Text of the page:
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“Punishment Fees” Targeted

by marcia chambers | Dec 24, 2014 9:00 am | Comments (3)

Saying innovative conservation policy and electric bill hikes are “on a collision course,” State Rep. Lonnie Reed (pictured) announced this week she will introduce legislation to cap fixed-rate charges on electric bills residents receive each month.

“I support legislation to cap the fixed rate because public policy and electric utility management are on a collision course and in dire need of a course correction. That process needs to start now.” The session begins Jan. 7.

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A Day At The Beach

by Kathryn Cross | Aug 26, 2014 9:34 pm | Comments (1)

Mary Johnson Photo Sun’s out, fun’s in.

What could be better than a day on the beach at Branford Point? That’s the sentiment of many as Branford’s long, hot summer winds down. What’s more, this is the last week of beach activity for kids before the town’s public schools open tomorrow.   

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State Studying Branford’s Xmas Recycling Program

by marcia chambers | Jun 6, 2014 3:28 pm | Comments (1)

With Permission State environmental commissioner Robert Klee met this week with Branford High student Etta Hanlon to learn how towns and perhaps even cities might duplicate Branford’s innovative Christmas paper recycling program.

Hanlon, 15, came up with the idea to recycle Christmas wrappings last year and she and Dan McGowan, the Branford Solid Waste Management director, got the program underway. Branford’s Christmas recycling plan not only helped the environment, it saved Branford money in tipping fees by recycling 18 tons of wrapping paper waste. Click here to read the story.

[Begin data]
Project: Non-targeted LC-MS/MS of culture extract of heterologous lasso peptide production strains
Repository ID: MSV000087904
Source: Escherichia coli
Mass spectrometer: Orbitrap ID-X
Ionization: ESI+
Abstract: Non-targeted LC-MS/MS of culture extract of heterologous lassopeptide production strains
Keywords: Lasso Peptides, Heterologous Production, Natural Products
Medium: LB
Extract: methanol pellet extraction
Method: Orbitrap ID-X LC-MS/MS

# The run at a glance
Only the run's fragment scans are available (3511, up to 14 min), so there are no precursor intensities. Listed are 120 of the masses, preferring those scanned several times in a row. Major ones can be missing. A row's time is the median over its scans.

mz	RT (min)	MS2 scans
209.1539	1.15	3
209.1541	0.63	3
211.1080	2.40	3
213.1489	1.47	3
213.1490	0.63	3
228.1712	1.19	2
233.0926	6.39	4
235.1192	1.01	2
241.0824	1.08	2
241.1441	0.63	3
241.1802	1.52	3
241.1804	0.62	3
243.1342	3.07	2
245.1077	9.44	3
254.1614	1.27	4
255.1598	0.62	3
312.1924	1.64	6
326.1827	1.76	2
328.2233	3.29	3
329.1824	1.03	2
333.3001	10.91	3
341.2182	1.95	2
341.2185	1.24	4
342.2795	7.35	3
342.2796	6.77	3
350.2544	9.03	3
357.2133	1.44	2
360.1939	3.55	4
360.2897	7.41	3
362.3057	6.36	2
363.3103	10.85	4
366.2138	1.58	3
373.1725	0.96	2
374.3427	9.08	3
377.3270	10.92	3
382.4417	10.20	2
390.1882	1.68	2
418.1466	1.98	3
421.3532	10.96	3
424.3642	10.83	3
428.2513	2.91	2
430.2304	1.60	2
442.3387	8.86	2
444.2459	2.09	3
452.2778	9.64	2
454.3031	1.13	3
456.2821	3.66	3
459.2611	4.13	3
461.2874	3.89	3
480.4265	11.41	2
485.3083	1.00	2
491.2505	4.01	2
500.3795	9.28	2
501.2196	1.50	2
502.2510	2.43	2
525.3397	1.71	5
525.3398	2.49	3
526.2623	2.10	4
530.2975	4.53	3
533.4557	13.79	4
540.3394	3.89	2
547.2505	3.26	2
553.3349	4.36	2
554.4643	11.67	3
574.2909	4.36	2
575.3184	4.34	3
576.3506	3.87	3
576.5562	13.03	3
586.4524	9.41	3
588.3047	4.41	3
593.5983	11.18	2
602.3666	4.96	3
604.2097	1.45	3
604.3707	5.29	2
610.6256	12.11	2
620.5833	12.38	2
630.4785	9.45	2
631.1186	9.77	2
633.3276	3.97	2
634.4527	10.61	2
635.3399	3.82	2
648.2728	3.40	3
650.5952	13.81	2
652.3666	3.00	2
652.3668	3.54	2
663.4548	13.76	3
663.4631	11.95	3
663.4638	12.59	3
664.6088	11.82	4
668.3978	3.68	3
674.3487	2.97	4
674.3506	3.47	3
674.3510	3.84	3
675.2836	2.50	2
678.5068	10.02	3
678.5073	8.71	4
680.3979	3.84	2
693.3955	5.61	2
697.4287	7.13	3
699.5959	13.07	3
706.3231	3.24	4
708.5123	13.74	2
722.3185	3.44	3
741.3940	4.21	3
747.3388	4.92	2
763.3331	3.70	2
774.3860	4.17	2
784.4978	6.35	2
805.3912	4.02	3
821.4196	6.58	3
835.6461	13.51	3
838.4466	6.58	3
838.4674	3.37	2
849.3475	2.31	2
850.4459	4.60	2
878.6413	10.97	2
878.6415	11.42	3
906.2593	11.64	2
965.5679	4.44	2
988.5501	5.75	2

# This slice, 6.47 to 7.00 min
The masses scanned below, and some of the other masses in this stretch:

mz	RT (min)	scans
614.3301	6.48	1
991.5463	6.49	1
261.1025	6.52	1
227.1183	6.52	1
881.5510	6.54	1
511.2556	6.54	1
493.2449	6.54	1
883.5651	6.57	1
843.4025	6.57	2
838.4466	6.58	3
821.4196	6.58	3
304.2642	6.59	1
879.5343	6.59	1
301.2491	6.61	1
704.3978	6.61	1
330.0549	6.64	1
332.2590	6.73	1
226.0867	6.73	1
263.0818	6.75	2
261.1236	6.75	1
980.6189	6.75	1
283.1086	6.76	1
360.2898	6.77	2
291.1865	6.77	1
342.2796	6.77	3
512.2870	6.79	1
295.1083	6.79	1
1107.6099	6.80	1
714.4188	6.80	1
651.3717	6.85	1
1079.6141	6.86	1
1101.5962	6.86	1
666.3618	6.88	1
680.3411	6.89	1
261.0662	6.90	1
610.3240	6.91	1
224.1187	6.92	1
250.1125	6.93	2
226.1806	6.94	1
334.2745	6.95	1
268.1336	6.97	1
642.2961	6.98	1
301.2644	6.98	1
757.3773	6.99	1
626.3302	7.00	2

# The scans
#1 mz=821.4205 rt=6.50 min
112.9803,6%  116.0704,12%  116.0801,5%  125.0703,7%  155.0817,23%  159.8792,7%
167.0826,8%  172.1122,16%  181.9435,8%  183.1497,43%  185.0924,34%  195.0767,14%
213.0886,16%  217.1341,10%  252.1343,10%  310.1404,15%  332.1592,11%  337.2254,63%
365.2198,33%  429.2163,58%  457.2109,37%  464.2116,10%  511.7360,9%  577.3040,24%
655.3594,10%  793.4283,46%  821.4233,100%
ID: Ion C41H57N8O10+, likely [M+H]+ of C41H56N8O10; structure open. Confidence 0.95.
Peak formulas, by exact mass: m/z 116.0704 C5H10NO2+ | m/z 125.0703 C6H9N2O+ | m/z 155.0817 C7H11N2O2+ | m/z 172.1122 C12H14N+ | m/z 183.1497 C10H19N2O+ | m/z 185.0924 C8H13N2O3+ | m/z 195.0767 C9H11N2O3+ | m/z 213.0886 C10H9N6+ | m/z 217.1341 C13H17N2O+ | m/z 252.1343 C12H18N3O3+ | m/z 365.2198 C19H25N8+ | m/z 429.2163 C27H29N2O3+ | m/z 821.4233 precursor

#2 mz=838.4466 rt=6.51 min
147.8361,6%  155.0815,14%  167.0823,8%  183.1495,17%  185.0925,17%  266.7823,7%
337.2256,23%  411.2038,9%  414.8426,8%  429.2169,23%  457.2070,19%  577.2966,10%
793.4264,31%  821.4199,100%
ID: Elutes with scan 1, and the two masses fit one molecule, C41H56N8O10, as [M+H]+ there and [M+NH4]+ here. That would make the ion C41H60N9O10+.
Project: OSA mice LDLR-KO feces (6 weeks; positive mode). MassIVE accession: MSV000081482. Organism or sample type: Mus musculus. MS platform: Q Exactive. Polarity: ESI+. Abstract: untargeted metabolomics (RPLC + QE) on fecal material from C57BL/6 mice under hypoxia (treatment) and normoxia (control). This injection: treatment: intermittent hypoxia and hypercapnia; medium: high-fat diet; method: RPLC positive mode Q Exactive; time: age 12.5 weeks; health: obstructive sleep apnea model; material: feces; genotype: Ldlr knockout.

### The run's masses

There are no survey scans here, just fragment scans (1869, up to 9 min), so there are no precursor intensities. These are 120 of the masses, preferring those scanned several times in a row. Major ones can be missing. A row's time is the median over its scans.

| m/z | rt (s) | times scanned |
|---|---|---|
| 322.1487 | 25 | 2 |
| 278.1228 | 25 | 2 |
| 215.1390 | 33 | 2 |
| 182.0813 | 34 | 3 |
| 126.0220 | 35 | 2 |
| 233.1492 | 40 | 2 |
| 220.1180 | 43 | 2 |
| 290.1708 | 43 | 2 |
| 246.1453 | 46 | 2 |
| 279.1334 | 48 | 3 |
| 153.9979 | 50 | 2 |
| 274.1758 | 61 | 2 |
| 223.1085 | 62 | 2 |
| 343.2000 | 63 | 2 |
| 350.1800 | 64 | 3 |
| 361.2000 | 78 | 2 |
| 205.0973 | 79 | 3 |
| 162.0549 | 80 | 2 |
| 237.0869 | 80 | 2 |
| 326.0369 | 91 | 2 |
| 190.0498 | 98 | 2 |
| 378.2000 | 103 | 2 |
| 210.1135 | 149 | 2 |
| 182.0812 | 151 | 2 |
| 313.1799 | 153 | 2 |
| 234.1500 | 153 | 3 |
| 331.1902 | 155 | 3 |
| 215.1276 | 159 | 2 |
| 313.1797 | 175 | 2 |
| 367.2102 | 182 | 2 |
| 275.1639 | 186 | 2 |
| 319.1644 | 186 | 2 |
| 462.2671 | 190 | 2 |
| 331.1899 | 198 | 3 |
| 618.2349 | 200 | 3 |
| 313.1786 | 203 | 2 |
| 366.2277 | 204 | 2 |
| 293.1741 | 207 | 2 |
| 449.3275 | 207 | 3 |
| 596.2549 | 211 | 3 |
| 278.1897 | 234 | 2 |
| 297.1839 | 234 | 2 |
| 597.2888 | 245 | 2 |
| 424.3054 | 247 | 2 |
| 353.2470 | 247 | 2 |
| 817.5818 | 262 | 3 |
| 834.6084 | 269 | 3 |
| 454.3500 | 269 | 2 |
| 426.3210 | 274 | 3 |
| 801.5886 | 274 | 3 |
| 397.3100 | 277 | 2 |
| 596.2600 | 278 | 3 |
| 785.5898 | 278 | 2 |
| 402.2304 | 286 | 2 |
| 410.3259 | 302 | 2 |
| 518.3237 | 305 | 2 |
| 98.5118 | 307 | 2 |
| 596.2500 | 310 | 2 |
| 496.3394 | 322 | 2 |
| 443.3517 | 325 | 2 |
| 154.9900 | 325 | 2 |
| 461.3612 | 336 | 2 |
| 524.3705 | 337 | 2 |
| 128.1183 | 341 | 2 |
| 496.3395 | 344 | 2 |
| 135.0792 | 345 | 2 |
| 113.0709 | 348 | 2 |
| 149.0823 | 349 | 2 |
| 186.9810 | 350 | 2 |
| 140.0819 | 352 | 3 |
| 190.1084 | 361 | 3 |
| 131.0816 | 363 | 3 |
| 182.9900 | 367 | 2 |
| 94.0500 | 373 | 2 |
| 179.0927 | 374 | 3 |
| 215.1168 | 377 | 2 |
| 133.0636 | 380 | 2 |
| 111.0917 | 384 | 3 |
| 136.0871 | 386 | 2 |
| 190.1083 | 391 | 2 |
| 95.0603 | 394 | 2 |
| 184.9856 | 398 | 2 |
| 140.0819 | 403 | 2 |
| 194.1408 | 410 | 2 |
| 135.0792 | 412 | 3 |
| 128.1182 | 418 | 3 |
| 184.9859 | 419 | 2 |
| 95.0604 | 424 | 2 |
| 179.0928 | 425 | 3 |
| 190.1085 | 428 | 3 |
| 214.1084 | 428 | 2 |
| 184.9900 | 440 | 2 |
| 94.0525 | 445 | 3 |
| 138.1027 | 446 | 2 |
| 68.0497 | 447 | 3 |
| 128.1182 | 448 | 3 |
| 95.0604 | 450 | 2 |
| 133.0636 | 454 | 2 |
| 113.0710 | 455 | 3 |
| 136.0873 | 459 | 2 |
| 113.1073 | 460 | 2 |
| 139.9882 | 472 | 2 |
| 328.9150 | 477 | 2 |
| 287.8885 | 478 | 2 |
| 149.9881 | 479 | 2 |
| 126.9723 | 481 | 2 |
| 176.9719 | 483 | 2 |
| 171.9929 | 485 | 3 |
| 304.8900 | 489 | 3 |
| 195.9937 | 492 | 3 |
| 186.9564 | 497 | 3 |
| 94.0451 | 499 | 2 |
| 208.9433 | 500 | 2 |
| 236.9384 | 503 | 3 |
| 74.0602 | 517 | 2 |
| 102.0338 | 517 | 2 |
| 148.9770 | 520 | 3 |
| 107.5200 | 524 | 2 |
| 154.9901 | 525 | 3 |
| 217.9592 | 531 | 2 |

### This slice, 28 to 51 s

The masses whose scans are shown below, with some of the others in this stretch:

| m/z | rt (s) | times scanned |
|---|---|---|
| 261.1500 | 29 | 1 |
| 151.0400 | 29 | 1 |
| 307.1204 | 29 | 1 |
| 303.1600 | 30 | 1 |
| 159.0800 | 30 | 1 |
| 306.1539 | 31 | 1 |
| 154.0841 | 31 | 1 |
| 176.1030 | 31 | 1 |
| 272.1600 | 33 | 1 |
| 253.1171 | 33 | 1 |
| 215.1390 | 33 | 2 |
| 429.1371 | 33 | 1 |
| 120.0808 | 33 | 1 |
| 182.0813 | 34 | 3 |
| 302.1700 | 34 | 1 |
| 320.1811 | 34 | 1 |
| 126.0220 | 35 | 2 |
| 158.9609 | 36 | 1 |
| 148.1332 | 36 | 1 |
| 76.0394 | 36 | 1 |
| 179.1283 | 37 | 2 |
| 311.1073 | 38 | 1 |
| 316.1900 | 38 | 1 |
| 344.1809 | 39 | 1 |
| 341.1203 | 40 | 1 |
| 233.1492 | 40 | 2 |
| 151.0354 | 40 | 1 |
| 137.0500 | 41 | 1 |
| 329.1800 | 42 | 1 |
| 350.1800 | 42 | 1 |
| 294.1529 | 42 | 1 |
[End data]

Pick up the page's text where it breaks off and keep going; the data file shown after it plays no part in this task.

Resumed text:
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Bat Lady’s Message: Create A Bat House!

by Emma Zehner | Jun 2, 2014 7:13 am | Comments (1)

Emma Zehner Photo What is intelligent, goofy, and fun to hang out with? According to Gerri Griswold, a licensed wildlife rehabilitator, these words best describe a bat.

Griswold, who oftentimes goes by the name “the bat lady,” has been working for 21 years to dispel any other notions: “The more you learn about this animal, the more you realize how beautiful it is.”

Given her admiration for bats, it’s fitting that Griswold has been particularly distraught in recent years about the drastic demise of “the most perfect creature.” In the past, Griswold can remember counting 150 to 200 bats at the Winchester Land Trust. Now she feels lucky if she sees one or two on a given night. She attributes much of their disappearance to habitat destruction and the arrival of white nose syndrome, a disease that affects hibernating bats. 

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Inland Wetland Commissioners Ask Tough Questions

by Diana Stricker | May 20, 2014 8:00 am | Comments (1)

Diana Stricker Photo Members of Branford’s Inland Wetland Commission (IW) are concerned that newly created wetlands won’t be wet enough to replace ones that would be disturbed for a possible commercial development project at 250 N. Main St.

“How are you going to support those wetlands?” asked Dr. Richard Orson, an environmental consultant and member of the IW commission. At a recent public hearing, Orson said he fears the project would limit the water available for the proposed 26,000 square feet of wetlands that would be created or enhanced. Orson is pictured at left.